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Headword: *cuh/lhn
Adler number: xi,91
Translated headword: knife, cheese-grater, xyele
Vetting Status: high
What we call a cua/lh.[1] Xenophon in Anabasis of Cyrus [writes]: "they had linen corslets as far as the abdomen, but, in place of the flaps, thick twisted cords. They also had [both greaves and] helmets, and a dagger about the belt the size of a Laconian cuh/lh".[2] What Attic [writers call] a cheese-grater, knh=stis, Laconians call a cuh/lh only. "And he grated the goat-cheese with a bronze knh=stis."[3] So while Attic [writers] use a verb, like "both to grate up and to eat",[4] Laconians [have] the noun cuh/lh. And as Xenophon says in the 4th [book] of Anabasis: that Dracontius fled from Sparta while still a boy, after killing a boy with a Laconian cuh/lh.[5] Hence the Dorians also say cu/ein for knei=n,[6] and so does Sophron: "if someone should scrape back the scraper", and again "the chorus-leader is scraped".[7]
Greek Original:
*cuh/lhn: h(\n cua/lhn le/gomen. *cenofw=n *ku/rou *)anaba/sei: ei)=xon de\ qw/rakas linou=s me/xri tou= h)/trou, a)nti\ de\ tw=n pteru/gwn w(s para\ ta\ pukna\ e)stramme/na. ei)=xon de\ kai\ kra/nh, kai\ peri\ th\n zw/nhn maxai/rion, o(/son cuh/lh *lakwnikh/. h(\n *)attikoi\ knh=stin, *la/kwnes de\ cuh/lhn le/gousi mo/non. e)pi\ d' ai)/geion knh= turo\n knh/stei xalkei/h|. oi( me\n ou)=n *)attikoi\ to\ r(h=ma ou(/tws le/gousi, ka)piknei=n ka)pesqi/ein, oi( de\ *la/kwnes tou)/noma cuh/lhn. w(s kai\ *cenofw=n fhsin e)n th=| d# th=s *)anaba/sews, o(/ti *drako/ntios e)/fugen e)k *spa/rths pai=s e)/ti w)/n, a)poktei/nas cuh/lh| *lakwnikh=| pai=da. dia\ tou=to de\ kai\ to\ knei=n oi( *dwriei=s cu/ein le/gousin: w(s kai\ *sw/frwn: a)/n tis to\n cu/onta a)nticu/h|. kai\ pa/lin: cu/etai o( xorago/s.
Same or similar material elsewhere; references at Photius xi40 Theodoridis.
[1] That is, the Doric form, xuAle rather than xuEle.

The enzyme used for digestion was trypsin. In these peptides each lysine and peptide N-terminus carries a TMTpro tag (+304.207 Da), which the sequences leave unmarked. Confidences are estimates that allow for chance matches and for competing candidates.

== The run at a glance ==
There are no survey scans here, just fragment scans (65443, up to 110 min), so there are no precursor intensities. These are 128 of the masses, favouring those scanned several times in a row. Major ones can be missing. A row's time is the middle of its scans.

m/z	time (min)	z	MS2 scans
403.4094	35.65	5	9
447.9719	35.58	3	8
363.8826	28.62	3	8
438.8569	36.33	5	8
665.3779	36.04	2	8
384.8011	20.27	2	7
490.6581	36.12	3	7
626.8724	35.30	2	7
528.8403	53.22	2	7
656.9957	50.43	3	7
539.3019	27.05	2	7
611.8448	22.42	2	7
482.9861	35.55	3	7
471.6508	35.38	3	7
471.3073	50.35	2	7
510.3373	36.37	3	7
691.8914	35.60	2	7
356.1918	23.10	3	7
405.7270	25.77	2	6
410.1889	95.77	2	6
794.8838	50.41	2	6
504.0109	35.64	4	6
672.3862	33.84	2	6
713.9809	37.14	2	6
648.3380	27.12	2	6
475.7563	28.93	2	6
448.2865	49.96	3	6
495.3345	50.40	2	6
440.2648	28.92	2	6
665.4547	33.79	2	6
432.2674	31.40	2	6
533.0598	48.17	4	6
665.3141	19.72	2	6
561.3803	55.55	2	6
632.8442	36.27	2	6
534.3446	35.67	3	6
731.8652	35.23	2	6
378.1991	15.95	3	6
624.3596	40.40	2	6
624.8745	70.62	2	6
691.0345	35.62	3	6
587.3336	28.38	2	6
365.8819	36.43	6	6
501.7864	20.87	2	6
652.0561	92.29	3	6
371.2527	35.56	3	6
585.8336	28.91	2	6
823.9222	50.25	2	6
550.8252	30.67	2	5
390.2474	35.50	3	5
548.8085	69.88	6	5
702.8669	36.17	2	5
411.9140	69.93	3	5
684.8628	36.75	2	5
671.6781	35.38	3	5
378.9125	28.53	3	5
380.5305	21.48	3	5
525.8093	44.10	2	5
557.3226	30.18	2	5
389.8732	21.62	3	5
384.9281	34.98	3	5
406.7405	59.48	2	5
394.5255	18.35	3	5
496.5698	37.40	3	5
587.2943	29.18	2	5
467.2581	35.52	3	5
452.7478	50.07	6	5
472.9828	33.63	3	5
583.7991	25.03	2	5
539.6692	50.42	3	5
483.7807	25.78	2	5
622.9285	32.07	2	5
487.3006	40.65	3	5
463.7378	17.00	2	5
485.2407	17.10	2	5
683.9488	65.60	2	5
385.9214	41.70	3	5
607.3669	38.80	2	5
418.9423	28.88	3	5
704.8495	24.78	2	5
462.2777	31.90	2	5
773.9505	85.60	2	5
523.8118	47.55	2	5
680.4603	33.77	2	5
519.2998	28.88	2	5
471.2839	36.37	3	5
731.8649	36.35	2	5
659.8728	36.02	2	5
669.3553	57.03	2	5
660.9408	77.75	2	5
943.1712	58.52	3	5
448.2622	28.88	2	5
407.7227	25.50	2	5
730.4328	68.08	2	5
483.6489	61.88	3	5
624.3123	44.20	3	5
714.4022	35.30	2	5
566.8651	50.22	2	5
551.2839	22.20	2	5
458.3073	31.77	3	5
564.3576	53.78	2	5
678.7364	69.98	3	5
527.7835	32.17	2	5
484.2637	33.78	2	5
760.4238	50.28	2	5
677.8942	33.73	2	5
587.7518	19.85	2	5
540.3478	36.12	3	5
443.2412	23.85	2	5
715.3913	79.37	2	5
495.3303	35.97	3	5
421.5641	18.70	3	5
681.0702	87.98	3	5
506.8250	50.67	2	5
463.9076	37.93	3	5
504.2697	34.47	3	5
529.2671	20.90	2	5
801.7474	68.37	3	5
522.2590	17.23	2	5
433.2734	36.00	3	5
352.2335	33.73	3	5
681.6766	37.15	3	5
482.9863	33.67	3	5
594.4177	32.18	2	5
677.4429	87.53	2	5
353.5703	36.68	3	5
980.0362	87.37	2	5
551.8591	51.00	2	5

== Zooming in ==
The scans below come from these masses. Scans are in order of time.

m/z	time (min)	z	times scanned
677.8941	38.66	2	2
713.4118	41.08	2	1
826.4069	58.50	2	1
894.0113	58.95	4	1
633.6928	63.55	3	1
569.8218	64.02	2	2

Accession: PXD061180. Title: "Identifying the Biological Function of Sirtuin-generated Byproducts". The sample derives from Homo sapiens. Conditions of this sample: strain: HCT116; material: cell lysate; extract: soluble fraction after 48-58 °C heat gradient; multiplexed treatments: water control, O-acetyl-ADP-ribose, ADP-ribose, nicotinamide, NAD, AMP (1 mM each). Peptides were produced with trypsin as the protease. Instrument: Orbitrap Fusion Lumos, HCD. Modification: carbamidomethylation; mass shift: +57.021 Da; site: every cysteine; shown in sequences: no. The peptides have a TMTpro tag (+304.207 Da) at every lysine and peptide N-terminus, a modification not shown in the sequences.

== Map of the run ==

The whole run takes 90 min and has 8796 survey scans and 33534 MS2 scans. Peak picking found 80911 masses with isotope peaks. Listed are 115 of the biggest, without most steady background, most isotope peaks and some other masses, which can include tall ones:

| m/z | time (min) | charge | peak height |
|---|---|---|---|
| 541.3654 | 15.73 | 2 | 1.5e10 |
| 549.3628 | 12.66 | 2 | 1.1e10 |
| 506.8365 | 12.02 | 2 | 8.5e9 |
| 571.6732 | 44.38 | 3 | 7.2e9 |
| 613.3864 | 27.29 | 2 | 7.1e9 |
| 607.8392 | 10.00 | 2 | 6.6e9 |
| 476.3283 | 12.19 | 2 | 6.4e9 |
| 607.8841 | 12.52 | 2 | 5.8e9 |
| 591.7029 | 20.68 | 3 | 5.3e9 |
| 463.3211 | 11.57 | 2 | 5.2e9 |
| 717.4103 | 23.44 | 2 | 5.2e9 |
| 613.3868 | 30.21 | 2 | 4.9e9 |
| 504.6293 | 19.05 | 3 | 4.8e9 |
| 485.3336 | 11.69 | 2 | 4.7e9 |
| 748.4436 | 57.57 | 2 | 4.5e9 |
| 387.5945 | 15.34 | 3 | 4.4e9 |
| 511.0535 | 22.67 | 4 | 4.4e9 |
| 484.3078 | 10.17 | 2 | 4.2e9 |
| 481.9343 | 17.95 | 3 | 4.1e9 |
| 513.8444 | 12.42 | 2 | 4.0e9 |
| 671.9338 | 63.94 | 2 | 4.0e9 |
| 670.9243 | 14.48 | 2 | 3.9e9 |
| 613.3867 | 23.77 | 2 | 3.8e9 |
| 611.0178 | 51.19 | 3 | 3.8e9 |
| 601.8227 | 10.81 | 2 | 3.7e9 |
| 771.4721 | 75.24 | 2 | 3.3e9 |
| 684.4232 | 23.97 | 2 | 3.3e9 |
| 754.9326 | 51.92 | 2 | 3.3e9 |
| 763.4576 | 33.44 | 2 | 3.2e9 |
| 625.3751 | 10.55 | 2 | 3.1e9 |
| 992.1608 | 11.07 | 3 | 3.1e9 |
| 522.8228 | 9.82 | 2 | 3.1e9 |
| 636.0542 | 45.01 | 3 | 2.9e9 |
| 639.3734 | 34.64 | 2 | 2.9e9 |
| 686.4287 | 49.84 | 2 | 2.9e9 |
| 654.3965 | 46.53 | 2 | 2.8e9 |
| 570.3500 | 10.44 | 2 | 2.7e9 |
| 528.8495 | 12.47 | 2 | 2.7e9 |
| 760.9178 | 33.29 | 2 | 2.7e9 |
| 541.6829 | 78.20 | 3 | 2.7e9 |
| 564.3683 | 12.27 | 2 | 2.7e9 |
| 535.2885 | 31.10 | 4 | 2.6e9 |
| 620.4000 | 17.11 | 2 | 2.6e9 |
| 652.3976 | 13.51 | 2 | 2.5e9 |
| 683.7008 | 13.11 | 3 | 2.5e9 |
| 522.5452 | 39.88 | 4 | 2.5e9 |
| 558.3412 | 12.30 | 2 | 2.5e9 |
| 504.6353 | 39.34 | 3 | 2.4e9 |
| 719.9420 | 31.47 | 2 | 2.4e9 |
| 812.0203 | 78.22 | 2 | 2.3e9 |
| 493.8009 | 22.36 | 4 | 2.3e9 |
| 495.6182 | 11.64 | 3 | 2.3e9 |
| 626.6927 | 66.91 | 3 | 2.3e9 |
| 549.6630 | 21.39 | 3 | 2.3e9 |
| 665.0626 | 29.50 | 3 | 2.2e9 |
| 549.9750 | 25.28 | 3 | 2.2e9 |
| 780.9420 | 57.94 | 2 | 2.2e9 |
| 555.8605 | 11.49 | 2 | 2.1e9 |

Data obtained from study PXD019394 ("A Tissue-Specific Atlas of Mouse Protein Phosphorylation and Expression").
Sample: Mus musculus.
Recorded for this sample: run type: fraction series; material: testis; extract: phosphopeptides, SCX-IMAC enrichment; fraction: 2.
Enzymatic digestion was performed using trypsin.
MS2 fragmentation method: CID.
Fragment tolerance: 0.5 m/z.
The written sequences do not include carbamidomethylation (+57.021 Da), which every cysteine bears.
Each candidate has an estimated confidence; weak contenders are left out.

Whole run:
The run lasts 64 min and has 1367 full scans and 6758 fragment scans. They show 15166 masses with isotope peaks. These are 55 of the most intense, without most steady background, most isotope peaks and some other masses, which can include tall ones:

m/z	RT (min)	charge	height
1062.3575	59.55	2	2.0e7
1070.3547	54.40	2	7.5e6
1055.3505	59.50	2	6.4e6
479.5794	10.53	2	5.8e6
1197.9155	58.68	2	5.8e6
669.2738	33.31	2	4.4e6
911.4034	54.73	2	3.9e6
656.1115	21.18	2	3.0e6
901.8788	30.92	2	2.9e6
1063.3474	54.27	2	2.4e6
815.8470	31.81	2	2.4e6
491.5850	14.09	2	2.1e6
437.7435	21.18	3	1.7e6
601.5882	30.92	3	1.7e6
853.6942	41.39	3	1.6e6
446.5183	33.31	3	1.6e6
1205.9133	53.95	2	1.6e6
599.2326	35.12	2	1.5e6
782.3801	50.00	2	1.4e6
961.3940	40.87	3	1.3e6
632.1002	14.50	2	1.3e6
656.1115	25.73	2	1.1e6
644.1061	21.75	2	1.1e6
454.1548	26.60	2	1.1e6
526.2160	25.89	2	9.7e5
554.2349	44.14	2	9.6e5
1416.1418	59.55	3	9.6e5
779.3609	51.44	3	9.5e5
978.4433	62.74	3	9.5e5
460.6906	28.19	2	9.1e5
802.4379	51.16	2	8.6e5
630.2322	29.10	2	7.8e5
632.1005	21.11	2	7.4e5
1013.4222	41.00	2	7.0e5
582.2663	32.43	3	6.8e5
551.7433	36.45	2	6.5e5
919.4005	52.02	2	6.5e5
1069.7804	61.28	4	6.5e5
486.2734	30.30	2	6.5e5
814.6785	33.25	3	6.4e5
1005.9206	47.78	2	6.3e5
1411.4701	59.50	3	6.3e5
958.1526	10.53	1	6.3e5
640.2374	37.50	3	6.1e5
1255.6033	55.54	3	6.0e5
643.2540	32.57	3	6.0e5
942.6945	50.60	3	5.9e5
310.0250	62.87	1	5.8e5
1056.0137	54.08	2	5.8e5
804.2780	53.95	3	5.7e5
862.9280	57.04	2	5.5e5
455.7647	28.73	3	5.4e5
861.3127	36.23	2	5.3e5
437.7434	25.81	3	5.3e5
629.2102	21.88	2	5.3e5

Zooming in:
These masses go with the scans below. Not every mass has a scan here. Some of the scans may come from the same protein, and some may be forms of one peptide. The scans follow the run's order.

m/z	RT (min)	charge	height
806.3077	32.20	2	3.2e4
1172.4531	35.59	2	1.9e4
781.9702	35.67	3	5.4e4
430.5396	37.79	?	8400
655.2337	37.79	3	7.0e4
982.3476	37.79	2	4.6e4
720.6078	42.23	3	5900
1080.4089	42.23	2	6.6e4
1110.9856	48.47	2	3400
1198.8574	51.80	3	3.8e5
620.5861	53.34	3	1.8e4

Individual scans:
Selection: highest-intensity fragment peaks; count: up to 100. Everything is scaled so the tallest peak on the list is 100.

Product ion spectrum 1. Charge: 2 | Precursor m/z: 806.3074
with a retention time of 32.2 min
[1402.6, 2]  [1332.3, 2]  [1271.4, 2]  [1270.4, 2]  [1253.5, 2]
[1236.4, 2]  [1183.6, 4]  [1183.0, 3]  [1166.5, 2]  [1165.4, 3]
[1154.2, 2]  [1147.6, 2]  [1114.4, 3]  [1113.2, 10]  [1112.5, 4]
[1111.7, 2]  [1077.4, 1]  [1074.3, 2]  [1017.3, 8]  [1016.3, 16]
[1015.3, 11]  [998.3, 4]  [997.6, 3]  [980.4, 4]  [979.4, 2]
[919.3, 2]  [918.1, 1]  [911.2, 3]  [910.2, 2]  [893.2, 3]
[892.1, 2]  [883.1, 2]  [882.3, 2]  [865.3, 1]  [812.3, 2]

[2] Xenophon, Anabasis 4.7.15-16. Besides the omission indicated, the word "cords", spa/rta, has been corrupted here to the nonsensical w(s para\. See web address 1.
[3] Homer, Iliad 11.639-640 (web address 2). (See M.L. West, "Grated cheese fit for heroes", JHS 118 (1998) 190-1.) For the basic point, implicit rather than explicit here, that a knestis can be a knife as well as a cheese-grater, see kappa 1871.
[4] Comica adespota fr. 722 Kock, now 519 K.-A.
[5] Xenophon, Anabasis 4.8.25.
[6] That is, the verb meaning grate or scrape.
[7] Sophron frs. 149-150 Kaibel (147 K.-A.); cf. tau 767.
Associated internet addresses:
Web address 1,
Web address 2
Keywords: biography; children; clothing; definition; dialects, grammar, and etymology; epic; food; geography; historiography; history; military affairs; trade and manufacture
Translated by: James L. P. Butrica ✝ on 18 February 2000@12:29:30.
Vetted by:
David Whitehead (modified translation and notes; added headword, further notes, keywords; cosmetics) on 19 January 2001@04:22:53.
Catharine Roth (restorative and other cosmetics) on 8 August 2007@22:56:48.
Catharine Roth (links, betacode, status) on 24 March 2008@00:23:47.
David Whitehead (more keywords) on 24 March 2008@04:37:04.
David Whitehead (augmented notes and keywords) on 19 June 2013@04:51:27.
Catharine Roth (upgraded links) on 16 July 2013@01:03:24.
David Whitehead (corrected a ref) on 28 December 2014@09:04:40.
David Whitehead (coding) on 19 May 2016@07:47:04.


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